A Rare bound volume of the National Intelligencer from August 1st 1810 to July 30th 1811. This bound volume measures 13 inches wide and 20 inches high. The last name Bryan is largely inscribed on the cover while the first name is illegible. These papers offer a rare insight into the historical ramifications leading up to the War of 1812. Among social and political life in Washington D.C. which is referred to as Washington City. The papers naturally cover news across what was United States during these times. Interesting to note the multiple sharp criticisms of England,France and Spain who were looting and stealing American Ships, forcefully recruiting soldiers within the boundaries of the United States and causing general chaos.
When you take the time to read theses papers it’s a sheer miracle we became a nation.
In closing the historical content of this volume is quite frankly unmeasurable.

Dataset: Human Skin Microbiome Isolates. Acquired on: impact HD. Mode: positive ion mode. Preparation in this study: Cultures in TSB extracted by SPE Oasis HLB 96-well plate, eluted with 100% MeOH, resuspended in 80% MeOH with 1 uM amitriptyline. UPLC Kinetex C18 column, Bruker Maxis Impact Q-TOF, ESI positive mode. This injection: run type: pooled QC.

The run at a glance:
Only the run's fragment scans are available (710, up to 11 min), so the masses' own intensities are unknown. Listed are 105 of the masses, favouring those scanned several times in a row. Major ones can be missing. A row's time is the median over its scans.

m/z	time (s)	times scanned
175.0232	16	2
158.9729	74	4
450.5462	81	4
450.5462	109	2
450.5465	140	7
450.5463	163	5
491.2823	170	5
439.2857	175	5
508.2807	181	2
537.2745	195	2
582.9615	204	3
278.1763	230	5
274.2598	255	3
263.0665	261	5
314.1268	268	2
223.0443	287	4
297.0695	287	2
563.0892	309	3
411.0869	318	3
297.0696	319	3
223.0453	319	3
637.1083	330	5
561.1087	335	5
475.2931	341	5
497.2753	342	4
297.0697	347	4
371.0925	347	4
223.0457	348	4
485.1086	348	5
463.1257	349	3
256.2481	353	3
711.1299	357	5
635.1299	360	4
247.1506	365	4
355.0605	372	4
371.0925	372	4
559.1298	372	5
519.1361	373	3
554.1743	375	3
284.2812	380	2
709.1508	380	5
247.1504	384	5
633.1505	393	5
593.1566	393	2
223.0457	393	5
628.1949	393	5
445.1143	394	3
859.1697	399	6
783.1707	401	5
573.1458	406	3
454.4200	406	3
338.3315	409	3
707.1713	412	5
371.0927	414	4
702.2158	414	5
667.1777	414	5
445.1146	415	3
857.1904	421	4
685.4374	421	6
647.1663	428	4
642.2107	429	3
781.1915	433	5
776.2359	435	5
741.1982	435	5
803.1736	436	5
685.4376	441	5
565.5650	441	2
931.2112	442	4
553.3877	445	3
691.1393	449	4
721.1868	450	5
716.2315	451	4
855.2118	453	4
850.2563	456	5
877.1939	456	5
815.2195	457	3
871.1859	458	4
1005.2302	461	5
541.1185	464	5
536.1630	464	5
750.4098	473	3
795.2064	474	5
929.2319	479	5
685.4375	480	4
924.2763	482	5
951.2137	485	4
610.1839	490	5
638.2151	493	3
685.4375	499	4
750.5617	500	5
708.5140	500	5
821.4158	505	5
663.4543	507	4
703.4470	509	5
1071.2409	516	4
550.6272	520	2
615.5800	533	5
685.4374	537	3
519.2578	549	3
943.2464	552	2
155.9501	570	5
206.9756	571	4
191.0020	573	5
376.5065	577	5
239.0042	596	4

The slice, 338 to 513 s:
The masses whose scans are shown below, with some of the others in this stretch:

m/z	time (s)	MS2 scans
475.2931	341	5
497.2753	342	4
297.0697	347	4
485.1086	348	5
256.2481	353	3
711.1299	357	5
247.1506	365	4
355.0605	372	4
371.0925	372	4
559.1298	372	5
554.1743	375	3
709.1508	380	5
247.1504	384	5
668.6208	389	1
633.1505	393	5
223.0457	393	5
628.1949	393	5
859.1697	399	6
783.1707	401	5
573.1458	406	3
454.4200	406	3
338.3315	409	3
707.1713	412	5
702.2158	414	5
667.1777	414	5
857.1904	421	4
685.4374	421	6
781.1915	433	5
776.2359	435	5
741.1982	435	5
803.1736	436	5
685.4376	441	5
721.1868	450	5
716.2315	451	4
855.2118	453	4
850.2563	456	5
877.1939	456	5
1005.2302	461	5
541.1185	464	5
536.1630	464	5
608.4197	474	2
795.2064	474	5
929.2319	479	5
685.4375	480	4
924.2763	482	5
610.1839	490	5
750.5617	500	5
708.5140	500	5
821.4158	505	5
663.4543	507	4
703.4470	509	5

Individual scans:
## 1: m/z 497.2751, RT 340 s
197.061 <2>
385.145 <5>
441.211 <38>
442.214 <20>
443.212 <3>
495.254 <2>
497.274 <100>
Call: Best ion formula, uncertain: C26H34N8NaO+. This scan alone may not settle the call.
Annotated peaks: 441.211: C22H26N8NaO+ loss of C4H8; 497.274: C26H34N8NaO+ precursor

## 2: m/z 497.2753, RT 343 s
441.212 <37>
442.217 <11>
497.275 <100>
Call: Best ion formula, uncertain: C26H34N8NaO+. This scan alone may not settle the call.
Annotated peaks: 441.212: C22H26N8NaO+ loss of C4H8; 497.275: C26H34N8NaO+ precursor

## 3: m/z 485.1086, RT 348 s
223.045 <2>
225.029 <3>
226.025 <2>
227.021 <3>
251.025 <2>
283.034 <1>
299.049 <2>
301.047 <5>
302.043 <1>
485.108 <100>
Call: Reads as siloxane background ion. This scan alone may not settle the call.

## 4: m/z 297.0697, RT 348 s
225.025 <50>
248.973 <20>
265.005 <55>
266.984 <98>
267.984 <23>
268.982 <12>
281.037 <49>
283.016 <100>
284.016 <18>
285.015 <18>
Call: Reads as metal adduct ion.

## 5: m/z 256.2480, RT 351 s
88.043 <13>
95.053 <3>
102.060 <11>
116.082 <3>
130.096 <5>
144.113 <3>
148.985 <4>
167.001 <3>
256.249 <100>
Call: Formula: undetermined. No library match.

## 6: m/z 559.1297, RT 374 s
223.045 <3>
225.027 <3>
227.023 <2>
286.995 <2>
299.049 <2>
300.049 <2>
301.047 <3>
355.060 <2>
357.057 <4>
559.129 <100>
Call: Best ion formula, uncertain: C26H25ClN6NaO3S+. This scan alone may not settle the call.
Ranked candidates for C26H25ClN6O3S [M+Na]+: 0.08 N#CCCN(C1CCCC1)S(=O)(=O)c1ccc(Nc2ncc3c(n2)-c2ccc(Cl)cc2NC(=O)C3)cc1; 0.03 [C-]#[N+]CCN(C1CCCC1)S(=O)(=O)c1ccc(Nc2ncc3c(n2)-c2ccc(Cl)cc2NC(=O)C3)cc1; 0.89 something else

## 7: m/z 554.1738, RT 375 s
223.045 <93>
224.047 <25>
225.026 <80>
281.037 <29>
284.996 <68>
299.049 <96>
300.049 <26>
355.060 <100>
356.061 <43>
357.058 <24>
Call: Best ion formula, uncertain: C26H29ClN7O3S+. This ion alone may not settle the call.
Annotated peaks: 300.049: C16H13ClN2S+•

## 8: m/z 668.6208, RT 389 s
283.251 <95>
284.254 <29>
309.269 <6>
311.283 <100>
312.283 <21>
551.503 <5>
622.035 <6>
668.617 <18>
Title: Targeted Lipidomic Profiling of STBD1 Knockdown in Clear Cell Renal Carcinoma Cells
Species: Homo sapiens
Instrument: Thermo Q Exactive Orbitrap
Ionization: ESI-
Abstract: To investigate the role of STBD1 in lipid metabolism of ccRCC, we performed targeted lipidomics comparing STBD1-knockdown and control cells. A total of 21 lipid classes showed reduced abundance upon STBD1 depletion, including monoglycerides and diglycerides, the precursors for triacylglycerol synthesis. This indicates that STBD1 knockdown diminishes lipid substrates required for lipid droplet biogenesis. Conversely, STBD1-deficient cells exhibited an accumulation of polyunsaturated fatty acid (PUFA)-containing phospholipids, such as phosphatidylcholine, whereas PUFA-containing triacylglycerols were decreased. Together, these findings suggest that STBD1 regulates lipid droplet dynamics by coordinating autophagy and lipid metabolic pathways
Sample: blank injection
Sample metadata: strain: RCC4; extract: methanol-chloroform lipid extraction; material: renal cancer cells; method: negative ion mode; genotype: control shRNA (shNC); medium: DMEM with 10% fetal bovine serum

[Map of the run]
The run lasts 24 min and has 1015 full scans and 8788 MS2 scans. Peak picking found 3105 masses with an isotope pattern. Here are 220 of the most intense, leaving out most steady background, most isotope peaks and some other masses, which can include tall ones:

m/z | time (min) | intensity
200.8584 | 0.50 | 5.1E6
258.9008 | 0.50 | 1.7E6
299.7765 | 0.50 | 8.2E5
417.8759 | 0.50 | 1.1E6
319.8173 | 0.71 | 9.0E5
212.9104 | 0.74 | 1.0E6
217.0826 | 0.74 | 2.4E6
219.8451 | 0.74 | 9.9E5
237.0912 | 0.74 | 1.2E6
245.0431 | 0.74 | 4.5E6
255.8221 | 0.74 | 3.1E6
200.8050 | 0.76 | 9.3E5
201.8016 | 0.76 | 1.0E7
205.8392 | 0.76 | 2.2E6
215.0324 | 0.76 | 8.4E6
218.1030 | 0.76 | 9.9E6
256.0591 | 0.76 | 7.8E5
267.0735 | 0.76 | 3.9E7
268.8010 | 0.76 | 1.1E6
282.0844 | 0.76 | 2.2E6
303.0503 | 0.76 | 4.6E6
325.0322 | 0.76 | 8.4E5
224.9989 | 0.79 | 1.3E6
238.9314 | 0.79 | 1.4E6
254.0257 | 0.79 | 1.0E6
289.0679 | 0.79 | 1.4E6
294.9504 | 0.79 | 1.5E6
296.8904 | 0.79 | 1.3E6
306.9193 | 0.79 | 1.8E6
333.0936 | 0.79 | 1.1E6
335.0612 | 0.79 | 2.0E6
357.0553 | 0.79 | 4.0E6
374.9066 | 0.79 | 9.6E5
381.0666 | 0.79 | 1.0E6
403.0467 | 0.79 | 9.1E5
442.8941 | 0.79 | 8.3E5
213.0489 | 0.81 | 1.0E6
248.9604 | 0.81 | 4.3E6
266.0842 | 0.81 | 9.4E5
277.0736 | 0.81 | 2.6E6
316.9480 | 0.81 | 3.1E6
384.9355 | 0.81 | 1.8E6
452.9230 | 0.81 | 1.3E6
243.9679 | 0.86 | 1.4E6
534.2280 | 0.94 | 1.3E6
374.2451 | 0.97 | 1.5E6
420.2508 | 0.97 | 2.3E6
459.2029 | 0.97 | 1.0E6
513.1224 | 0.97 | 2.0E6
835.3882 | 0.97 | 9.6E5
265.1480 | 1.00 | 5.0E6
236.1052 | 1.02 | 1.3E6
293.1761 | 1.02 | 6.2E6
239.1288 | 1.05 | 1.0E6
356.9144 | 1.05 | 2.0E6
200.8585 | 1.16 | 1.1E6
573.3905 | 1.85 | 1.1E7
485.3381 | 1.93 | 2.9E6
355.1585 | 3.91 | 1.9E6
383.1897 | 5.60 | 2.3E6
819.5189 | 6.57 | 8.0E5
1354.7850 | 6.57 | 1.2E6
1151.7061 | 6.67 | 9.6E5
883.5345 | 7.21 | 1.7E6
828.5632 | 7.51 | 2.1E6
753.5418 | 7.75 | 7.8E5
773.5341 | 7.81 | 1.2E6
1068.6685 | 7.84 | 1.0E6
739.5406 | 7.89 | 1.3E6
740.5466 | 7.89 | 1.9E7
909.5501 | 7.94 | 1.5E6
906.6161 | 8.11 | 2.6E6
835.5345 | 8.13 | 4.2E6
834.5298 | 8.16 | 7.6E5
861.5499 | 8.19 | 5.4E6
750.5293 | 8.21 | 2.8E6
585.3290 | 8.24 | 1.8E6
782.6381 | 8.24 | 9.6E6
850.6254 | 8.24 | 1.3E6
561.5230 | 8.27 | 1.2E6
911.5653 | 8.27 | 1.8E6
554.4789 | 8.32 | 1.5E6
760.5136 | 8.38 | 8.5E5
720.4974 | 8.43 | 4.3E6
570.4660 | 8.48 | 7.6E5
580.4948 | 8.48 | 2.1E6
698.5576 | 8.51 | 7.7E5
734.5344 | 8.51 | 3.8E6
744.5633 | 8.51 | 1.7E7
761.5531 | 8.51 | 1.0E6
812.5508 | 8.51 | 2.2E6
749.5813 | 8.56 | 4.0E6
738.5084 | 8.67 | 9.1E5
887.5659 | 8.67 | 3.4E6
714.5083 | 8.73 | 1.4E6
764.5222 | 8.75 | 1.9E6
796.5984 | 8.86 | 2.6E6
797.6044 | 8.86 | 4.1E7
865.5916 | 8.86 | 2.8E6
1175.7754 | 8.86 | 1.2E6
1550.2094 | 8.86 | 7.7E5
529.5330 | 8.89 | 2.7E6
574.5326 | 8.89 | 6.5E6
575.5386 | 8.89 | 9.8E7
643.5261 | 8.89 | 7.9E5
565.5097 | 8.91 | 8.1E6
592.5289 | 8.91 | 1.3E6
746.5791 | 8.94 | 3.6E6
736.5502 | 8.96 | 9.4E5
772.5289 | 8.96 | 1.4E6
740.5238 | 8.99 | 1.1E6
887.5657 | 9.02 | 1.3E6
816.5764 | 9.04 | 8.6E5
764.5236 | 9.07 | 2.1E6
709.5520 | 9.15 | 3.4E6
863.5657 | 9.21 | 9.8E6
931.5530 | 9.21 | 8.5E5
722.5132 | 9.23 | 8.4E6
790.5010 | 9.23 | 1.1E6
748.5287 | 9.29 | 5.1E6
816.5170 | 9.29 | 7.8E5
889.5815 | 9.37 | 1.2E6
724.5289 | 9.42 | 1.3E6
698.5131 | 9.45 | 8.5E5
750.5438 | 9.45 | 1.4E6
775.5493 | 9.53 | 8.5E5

The National Intelligencer newspaper was published in Washington, D.C. from about 1800 until 1869. Until 1810 it was named the National intelligencer, and Washington advertiser. Its name changed to the National Intelligencer starting with the issue of November 27, 1810.  The newspaper was published daily from 1813 to 1867 as the Daily National Intelligencer and was the dominant newspaper of the capitol. Samuel Harrison Smith, a prominent newspaperman, was an early proprietor. William Winston Seaton and Joseph Gales were its publishers for more than 50 years. At first, Gales was the Senate's sole reporter, and Seaton reported on the House of Representatives. The Intelligencer supported the Jefferson, Madison, and Monroe administrations, and Gales and Seaton were selected as the official printers of Congress from 1819 to 1829. In addition to printing government documents, they began compiling their reports of floor debates and publishing them in the Register of Debates, a forerunner of the Congressional Record. Gales and Seaton flourished during the "Era of Good Feelings," a period of relative political complacency, but after Congress was split between the Whigs and Democrats, the partners lost their official patronage. From the 1830s to the 1850s, the National Intelligencer was one of the nation's leading Whig newspapers, and continued to hold conservative, unionist principles down to the Civil War, supporting John Bell and the Constitutional Union Party in the 1860 presidential election. The National Intelligencer continued to be published until 1869; Gales died in 1860 and Seaton retired in 1864